Smart contracts and the demise of copycoins

Today I would like to talk about a few ways smart contracts in Crypto 2.0 systems can lead to the demise of copycoins. Lets start with some definitions:

  • Smart contract in this conversation denotes a program that exists in a cryptocurrency that can autonomously send and receive currency units according to given predefined rules.
  • A Crypto 2.0 system is a cryptocurrency that can support transactions in any user-defined currency. For example, Ripple, Ethereum and Mastercoin are all Crypto 2.0 systems.
  • A copycoin is a cryptocurrency that is identical to a number of other currencies (especially Bitcoin) from a technical standpoint. For example, Litecoin has a different block maturation speed and hashing algorithm, but is otherwise identical in features to Bitcoin. Just like Dogecoin, Auroracoin, Peercoin and Feathercoin, but unlike Namecoin, Ripple, Ethereum and Mastercoin which all do something innovative.
  • Ledger - an equivalent to a block for a Crypto 2.0 systems. I use this term to distinguish it from "blocks" that will be used to denote something inside of a Crypto 2.0 system.
Please note that technical aspects of a coin is not everything that makes a currency. The community is just as important. Just because a coin is a copycoin, doesn't mean it's not valuable - just look at Dogecoin.

Technical requirements

To create a copycoin, one usually takes an existing code base from Bitcoin/Litecoin/whatever and changes a few settings:
  • Coin name, address net byte (to determine if addresses start with 1, L, D or whatever)
  • Block maturation time
  • Number of coins per block
  • Coin distribution model (whether the amount of coins per block drops in the future and how)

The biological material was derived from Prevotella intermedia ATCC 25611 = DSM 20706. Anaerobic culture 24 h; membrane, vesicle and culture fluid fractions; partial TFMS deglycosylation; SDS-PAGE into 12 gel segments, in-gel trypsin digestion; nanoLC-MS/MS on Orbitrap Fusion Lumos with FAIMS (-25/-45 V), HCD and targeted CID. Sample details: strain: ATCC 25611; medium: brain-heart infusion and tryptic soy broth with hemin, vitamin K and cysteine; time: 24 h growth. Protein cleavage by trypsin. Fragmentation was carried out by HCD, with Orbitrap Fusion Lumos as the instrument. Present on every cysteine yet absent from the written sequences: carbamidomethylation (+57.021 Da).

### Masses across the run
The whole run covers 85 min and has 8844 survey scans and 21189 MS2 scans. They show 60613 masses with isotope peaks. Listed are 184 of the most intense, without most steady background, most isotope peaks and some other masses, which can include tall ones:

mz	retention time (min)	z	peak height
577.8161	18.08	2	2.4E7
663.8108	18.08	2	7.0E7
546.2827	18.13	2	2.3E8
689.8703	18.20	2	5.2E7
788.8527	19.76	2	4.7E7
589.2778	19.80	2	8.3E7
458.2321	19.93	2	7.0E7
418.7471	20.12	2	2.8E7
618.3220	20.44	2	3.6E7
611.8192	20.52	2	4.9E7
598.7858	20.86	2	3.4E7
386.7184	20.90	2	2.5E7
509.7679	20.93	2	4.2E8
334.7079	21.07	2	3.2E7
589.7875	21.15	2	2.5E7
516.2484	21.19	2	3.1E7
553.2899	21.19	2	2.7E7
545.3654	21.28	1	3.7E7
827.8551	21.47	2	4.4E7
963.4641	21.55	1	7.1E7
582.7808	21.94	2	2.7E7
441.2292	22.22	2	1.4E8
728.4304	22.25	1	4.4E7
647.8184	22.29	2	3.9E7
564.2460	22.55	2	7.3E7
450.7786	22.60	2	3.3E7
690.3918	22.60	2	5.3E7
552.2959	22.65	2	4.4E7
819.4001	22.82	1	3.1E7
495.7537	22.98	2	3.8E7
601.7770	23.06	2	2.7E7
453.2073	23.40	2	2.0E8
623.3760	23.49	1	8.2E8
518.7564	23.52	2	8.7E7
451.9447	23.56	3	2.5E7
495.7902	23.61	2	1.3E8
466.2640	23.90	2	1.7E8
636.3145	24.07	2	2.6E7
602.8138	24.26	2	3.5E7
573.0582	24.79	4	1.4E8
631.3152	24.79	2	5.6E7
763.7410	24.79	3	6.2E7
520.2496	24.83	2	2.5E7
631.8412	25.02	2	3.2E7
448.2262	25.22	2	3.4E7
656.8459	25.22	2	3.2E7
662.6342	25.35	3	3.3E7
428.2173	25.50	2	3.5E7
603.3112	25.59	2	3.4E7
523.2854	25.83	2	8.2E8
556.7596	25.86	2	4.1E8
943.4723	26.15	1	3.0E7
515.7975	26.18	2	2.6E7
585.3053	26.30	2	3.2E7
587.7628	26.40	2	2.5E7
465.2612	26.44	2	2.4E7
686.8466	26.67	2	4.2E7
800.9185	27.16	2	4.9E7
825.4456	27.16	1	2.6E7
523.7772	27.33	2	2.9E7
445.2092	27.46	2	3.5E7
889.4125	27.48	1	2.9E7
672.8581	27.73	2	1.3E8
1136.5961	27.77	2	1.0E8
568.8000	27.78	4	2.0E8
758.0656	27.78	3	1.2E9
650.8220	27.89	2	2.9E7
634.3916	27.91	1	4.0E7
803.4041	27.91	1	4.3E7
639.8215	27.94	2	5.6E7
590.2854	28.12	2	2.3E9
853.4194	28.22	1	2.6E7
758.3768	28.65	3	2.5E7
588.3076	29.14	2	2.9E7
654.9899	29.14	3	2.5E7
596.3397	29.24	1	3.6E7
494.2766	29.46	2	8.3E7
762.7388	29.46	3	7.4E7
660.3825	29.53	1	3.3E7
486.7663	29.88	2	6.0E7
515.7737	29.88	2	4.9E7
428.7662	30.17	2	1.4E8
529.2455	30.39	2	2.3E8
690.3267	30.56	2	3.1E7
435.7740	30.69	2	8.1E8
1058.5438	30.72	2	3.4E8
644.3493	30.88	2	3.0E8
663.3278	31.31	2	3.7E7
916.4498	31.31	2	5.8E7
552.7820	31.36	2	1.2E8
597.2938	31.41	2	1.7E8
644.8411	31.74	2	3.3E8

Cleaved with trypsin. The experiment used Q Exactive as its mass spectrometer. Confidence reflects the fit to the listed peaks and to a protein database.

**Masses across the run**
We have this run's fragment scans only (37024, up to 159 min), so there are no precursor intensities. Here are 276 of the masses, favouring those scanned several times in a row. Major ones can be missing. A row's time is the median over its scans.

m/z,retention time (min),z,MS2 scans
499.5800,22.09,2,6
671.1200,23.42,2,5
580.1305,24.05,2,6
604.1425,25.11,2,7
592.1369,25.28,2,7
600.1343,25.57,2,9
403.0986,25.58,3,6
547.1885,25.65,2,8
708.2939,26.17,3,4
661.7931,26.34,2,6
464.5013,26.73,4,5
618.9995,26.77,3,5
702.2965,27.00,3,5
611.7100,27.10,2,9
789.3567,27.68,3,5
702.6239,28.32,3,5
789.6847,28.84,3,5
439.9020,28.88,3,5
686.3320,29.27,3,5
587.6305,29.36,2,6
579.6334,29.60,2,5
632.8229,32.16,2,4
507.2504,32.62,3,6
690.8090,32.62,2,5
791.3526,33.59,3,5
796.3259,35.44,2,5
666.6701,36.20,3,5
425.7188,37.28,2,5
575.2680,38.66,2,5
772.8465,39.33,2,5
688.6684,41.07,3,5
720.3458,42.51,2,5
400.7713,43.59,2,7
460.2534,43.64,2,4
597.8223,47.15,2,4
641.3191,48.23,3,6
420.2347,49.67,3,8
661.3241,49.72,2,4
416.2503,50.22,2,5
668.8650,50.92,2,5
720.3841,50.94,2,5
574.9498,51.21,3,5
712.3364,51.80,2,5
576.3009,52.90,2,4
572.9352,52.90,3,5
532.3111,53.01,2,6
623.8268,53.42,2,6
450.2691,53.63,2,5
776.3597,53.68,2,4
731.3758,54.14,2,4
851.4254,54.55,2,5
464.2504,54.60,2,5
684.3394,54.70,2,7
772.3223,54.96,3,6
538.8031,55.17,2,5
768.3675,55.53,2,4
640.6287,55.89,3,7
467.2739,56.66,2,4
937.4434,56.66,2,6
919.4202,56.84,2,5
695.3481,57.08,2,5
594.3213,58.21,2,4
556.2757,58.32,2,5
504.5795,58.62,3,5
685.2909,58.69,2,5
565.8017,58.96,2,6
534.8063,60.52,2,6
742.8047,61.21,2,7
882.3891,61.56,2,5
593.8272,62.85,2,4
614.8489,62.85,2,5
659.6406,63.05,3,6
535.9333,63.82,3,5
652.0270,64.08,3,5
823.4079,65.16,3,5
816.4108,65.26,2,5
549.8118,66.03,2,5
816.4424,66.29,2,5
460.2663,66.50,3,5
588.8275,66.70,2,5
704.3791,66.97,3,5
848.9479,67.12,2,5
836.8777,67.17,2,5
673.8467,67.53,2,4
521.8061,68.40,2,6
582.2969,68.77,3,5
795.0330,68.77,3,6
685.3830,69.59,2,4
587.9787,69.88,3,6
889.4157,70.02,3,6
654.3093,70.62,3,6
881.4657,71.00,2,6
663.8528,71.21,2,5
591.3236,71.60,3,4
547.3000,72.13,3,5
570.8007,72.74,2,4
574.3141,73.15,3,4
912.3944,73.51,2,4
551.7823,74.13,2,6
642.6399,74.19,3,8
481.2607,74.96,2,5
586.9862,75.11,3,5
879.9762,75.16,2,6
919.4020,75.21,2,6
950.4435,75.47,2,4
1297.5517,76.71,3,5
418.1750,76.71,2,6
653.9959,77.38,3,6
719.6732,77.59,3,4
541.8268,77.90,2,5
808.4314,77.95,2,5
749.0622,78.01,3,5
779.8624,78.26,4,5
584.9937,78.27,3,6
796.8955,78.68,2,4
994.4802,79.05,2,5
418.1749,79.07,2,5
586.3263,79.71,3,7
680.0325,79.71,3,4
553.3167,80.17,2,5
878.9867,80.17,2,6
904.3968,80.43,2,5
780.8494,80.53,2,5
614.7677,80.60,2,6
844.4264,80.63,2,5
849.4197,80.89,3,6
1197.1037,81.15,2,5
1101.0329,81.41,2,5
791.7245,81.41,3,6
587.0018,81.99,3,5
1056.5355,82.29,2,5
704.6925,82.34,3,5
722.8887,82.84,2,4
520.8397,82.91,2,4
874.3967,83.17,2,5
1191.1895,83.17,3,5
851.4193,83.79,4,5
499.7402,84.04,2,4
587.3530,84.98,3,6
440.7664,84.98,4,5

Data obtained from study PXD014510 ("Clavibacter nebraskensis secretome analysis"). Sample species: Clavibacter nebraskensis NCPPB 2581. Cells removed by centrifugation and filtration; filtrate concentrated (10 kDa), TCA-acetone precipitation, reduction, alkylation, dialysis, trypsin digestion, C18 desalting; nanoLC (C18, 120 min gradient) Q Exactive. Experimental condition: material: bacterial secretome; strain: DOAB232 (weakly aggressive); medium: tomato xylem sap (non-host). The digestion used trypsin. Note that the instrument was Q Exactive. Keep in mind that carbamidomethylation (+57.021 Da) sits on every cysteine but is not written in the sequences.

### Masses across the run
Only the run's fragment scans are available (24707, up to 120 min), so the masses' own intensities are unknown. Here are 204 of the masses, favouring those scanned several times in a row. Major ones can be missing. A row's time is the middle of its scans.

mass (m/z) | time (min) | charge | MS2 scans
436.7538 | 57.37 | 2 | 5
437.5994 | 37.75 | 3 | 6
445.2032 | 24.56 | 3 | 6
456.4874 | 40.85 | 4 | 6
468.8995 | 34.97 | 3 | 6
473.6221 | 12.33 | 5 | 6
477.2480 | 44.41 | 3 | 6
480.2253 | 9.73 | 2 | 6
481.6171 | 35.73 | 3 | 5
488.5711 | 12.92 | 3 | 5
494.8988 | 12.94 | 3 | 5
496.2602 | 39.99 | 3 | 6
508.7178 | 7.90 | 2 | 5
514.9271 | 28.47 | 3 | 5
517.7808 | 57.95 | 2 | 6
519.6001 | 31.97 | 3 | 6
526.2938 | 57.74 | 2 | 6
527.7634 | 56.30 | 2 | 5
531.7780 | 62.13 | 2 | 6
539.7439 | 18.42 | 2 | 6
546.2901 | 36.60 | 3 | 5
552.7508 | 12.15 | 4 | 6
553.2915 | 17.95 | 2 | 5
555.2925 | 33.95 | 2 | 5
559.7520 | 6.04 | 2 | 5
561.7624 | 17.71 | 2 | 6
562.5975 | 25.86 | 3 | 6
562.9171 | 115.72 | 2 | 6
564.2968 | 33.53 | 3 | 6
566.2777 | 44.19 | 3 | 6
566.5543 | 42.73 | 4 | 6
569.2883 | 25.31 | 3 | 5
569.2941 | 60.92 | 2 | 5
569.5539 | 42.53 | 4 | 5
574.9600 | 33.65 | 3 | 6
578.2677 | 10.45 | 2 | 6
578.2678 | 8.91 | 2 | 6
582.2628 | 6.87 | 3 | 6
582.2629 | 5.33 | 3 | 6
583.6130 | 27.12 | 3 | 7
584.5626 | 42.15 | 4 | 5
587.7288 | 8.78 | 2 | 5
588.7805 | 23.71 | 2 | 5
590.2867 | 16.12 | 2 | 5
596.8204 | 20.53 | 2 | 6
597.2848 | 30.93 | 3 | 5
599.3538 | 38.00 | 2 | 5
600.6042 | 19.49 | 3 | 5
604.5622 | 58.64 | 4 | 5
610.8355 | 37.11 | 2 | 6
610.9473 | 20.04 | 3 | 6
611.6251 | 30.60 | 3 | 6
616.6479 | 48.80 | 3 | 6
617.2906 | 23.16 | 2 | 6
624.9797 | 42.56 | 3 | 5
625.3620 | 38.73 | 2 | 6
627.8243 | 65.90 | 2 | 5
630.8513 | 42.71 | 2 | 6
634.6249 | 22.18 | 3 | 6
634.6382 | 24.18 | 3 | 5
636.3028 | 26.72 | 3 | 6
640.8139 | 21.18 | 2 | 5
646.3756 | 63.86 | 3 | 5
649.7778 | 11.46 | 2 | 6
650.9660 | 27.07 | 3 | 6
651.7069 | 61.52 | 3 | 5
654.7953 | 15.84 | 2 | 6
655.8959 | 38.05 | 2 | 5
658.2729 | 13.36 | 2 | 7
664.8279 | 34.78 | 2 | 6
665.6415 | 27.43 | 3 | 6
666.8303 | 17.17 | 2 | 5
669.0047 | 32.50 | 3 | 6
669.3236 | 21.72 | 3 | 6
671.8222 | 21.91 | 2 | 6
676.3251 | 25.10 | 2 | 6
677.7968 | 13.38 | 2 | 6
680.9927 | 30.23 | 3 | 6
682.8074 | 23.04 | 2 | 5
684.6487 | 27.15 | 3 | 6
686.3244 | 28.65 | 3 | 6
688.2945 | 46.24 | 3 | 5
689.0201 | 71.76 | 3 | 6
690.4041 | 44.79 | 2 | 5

• Whether any coins are premined
  • Hashing algorithm (SHA, Scrypt, whatever)
  • What "Proof Of" the coin uses for hashing (proof of work, proof of stake, etc.)
Tweaks to those variables alone give us about 99% of available coins out there. The thing is, all of those variables can be very easily encapsulated into a smart contract and ran on a Crypto 2.0 system. This means that most of the copycoins can in the future be ran as a part of a bigger currency system. Now that we know what we need, lets look how a smart contract for a new copycoin would look.

Crypto 2.0 benefits

When discussing something like this, we first need to ask ourselves "why?". Why would a copycoin benefit from running on a Crypto 2.0 system as opposed to running by itself? Here are a few reasons:
  • It may be more economical to run 1 Crypto 2.0 system with 100 coins on it, rather than 100 coins by themselves. If a coin has low transaction traffic, it will have a lot of overhead. One well utilized system can be run better at a scale
  • No 51% attacks - if the coin is run inside a system protected by a vast amount of computing power (Bitcoin), or is generally resistant to 51% attacks (Ripple), any subcoin will be immune to such attacks. This removes the fear of the dreaded multipools for many coins
  • Possibly faster transaction times - some networks are insanely fast in comparison to even the fastest copycoins. Dogecoin runs at 1 block per minute. Geistgeld used to do 1 block per 15 seconds, Ripple creates a ledger every 5 seconds (full confirmation, not just 1 confirmation) without running into a problem of block race. This means that the transaction speed on the network can be increased if a fast Crypto 2.0 system is used
  • Built-in exchange - A few Crypto 2.0 systems have a built-in distributed exchange, like Mastercoin or Ripple. This means a new coin on the system can be instantly traded there on the spot